In Israel, about 18 billion shekels ($5 billion) of food is wasted each year, which is the equivalent of 1.6 percent of the state’s gross domestic product. The estimate—calculated during a study conducted last year by the non-profit food rescue organization Leket Israel in conjunction with the BDO consulting group—includes food lost at all stages of production and distribution, from the farm to food retailers’ shelves to consumers’ homes. For comparison, about 33% of domestically produced food is wasted around the world, a slightly lower figure than in Israel.
As a solution, the Jewish state’s Agriculture Ministry has developed a program to support the harvesting of produce that farmers do not typically collect due to low financial turnaround. The ministry will then distribute these fruits and vegetables to families in need. Another component of the plan calls for the agricultural industry to use packaging that will increase the shelf life of fresh produce and sell cosmetically-flawed but safe-to-eat items at a lower price. A consumer education campaign is also in the works.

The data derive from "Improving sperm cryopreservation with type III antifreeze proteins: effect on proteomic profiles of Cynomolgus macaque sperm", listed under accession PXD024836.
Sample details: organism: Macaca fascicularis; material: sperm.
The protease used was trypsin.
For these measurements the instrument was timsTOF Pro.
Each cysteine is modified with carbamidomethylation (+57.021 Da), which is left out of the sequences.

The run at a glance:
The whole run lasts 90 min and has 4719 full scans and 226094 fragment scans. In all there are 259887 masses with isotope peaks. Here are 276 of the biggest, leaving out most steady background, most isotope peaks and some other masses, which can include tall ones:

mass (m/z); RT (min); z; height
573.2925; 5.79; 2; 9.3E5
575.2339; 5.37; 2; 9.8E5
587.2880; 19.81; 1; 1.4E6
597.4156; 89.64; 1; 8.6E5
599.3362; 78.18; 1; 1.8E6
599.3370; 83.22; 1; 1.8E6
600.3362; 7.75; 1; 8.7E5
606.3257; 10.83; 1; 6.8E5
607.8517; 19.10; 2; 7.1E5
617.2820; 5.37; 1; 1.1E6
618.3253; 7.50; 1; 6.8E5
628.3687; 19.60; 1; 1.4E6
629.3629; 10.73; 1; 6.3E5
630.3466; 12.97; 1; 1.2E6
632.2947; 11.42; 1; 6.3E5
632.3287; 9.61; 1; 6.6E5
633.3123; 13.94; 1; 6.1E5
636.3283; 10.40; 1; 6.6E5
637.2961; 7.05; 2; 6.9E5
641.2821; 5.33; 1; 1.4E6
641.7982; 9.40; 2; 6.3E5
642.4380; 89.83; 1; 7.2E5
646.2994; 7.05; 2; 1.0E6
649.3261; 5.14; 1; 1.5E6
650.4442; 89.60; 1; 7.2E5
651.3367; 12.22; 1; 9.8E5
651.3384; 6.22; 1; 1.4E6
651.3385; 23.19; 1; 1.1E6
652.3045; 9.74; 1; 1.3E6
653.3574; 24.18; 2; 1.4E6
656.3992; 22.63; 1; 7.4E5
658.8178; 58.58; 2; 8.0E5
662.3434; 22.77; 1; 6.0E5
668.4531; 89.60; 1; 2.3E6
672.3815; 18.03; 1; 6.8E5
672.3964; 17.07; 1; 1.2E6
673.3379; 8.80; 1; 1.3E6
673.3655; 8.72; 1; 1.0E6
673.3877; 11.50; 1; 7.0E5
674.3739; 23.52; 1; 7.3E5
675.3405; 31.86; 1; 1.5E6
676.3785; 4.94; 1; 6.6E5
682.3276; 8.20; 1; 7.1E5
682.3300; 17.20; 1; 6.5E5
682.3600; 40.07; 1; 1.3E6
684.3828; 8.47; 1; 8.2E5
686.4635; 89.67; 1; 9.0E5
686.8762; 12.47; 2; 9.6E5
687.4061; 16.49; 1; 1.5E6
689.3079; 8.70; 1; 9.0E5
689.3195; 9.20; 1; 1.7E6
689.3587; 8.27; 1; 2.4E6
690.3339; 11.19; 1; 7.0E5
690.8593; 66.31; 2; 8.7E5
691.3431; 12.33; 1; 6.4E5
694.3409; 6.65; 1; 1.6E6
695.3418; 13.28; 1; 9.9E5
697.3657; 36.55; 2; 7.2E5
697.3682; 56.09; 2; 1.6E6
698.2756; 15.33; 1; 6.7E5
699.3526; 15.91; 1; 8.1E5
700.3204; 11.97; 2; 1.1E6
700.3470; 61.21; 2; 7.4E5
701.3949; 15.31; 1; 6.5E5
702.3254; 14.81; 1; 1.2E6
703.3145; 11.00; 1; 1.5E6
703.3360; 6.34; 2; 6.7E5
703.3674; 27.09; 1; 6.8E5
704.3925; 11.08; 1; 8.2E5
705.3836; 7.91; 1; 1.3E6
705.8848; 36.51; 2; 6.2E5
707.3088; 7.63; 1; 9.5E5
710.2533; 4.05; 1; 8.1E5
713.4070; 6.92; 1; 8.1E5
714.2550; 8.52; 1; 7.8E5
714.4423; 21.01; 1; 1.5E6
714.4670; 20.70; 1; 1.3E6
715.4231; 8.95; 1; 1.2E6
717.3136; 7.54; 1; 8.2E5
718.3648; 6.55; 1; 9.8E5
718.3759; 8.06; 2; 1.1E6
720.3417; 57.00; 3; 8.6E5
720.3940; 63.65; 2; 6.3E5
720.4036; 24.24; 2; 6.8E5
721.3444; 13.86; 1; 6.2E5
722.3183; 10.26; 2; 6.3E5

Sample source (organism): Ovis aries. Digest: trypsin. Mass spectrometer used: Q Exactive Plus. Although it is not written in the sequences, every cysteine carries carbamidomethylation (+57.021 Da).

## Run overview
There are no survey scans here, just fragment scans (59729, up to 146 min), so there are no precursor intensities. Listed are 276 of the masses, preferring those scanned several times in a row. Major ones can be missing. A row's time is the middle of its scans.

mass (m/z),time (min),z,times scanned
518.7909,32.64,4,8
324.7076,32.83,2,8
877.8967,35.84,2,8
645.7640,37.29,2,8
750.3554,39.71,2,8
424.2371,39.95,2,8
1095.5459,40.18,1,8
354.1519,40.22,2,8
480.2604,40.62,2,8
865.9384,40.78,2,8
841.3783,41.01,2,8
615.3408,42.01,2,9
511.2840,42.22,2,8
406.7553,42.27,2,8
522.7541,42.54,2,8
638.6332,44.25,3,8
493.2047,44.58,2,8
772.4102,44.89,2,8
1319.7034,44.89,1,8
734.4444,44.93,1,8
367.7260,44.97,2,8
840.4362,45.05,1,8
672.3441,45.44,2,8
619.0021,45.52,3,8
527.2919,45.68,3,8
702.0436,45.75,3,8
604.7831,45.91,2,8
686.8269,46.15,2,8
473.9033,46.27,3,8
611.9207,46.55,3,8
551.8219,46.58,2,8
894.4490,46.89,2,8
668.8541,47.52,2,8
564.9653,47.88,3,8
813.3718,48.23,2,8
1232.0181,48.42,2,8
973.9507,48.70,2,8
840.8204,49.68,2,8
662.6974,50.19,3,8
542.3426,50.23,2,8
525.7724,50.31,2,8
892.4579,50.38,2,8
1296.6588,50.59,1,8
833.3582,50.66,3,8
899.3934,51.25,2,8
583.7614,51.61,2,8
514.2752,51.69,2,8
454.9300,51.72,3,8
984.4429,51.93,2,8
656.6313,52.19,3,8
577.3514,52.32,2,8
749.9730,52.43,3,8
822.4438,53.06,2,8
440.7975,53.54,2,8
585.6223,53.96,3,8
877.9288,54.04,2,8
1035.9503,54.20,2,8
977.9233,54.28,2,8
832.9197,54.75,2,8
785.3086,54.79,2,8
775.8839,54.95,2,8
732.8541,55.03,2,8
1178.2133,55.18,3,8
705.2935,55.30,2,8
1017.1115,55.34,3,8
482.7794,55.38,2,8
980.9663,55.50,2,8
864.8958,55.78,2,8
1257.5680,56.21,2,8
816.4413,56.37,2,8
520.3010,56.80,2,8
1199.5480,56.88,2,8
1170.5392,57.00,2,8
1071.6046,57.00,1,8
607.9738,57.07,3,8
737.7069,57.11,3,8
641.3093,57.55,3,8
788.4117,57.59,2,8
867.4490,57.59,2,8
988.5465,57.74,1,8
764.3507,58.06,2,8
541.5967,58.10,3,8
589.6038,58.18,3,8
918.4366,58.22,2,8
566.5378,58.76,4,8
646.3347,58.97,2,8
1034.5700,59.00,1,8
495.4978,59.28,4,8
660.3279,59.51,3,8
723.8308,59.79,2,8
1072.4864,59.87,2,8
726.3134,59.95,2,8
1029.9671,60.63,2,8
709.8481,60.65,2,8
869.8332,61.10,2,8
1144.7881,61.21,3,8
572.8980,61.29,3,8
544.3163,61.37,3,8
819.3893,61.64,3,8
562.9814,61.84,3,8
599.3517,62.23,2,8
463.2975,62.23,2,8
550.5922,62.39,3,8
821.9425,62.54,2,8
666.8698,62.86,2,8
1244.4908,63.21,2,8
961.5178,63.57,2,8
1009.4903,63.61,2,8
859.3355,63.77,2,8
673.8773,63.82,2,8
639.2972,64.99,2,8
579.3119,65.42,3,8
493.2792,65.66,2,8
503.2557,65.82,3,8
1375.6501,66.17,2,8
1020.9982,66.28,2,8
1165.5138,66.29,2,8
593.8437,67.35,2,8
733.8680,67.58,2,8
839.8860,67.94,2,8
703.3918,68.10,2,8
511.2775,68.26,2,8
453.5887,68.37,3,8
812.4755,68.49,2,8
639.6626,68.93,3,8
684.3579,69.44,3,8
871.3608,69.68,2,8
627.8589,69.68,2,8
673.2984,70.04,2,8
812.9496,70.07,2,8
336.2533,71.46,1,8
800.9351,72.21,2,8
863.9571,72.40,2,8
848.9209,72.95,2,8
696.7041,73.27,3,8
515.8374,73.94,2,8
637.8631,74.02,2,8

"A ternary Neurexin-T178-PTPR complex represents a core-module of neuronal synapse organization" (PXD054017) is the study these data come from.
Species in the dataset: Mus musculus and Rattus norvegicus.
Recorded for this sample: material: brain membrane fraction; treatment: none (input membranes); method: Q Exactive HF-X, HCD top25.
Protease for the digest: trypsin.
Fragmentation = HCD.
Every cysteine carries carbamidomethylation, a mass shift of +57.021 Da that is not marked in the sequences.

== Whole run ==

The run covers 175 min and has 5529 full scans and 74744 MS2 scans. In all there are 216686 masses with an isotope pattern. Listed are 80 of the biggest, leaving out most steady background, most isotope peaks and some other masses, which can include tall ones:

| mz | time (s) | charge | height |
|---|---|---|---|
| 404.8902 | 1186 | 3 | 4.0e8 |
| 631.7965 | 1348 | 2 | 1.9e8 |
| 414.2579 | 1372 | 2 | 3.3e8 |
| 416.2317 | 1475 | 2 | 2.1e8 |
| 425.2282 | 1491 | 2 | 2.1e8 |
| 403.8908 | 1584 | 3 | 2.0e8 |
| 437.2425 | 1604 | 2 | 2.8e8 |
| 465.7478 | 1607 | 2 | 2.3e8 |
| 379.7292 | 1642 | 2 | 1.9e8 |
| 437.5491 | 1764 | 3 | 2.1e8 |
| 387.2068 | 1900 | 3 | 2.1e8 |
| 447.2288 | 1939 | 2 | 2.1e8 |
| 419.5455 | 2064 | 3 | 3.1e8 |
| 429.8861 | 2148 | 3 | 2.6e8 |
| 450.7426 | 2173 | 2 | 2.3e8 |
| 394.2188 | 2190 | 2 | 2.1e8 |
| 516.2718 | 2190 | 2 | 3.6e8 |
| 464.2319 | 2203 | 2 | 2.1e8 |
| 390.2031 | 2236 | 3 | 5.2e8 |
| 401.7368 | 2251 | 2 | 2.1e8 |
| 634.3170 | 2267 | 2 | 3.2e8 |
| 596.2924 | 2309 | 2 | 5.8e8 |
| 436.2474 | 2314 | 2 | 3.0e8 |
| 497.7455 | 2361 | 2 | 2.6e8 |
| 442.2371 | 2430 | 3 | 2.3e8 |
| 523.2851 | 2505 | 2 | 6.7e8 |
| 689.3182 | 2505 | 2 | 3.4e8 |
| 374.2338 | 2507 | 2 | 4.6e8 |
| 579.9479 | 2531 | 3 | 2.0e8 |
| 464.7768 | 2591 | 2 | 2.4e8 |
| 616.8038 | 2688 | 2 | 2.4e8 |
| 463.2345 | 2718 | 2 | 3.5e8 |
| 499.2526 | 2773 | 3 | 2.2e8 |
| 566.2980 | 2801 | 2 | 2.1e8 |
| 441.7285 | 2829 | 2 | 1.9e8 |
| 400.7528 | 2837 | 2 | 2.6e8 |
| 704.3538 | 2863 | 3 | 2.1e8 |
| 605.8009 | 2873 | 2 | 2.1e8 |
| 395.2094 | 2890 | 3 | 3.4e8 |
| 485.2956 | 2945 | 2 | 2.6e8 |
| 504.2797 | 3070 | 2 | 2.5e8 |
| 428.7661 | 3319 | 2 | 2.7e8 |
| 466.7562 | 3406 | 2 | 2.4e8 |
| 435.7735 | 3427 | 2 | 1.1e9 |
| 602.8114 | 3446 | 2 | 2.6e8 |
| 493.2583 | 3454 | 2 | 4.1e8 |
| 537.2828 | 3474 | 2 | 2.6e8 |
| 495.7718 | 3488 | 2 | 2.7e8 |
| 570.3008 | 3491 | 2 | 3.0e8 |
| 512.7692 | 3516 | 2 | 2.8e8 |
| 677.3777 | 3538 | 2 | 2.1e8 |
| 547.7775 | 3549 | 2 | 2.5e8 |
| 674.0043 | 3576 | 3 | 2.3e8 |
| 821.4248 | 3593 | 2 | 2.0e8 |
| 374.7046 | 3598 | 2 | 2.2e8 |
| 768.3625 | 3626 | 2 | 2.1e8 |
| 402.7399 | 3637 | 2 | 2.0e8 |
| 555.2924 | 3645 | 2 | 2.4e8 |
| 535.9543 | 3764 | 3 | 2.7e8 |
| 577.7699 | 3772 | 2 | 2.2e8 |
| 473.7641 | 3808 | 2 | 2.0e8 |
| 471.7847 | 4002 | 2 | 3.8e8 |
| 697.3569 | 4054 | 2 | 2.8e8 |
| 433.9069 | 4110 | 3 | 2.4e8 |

According to Leket and BDO’s projections, the ministry’s proposed program could help reduce Israel’s food waste by half if consumers also use up leftover food from processing plants, restaurants, and hotels and food on the cusp of expiration that would otherwise be thrown out by retailers before being sold.
“Food loss is a substantial problem not only [elsewhere] in the world but also in Israel,” Uri Tzuk-Bar, the deputy director general for research, economics and strategy at the Agriculture Ministry, told Haaretz. Around 18 percent of the Israeli population faces moderate to severe food insecurity, he added.
With Israel’s population expected to increase by 1.5 million over the next ten years, the ministry’s plan is significant toward fighting food waste and hunger as the country works to support its growing citizenry.
Zoe Miller is Tablet’s editorial intern. Follow her on Twitter here.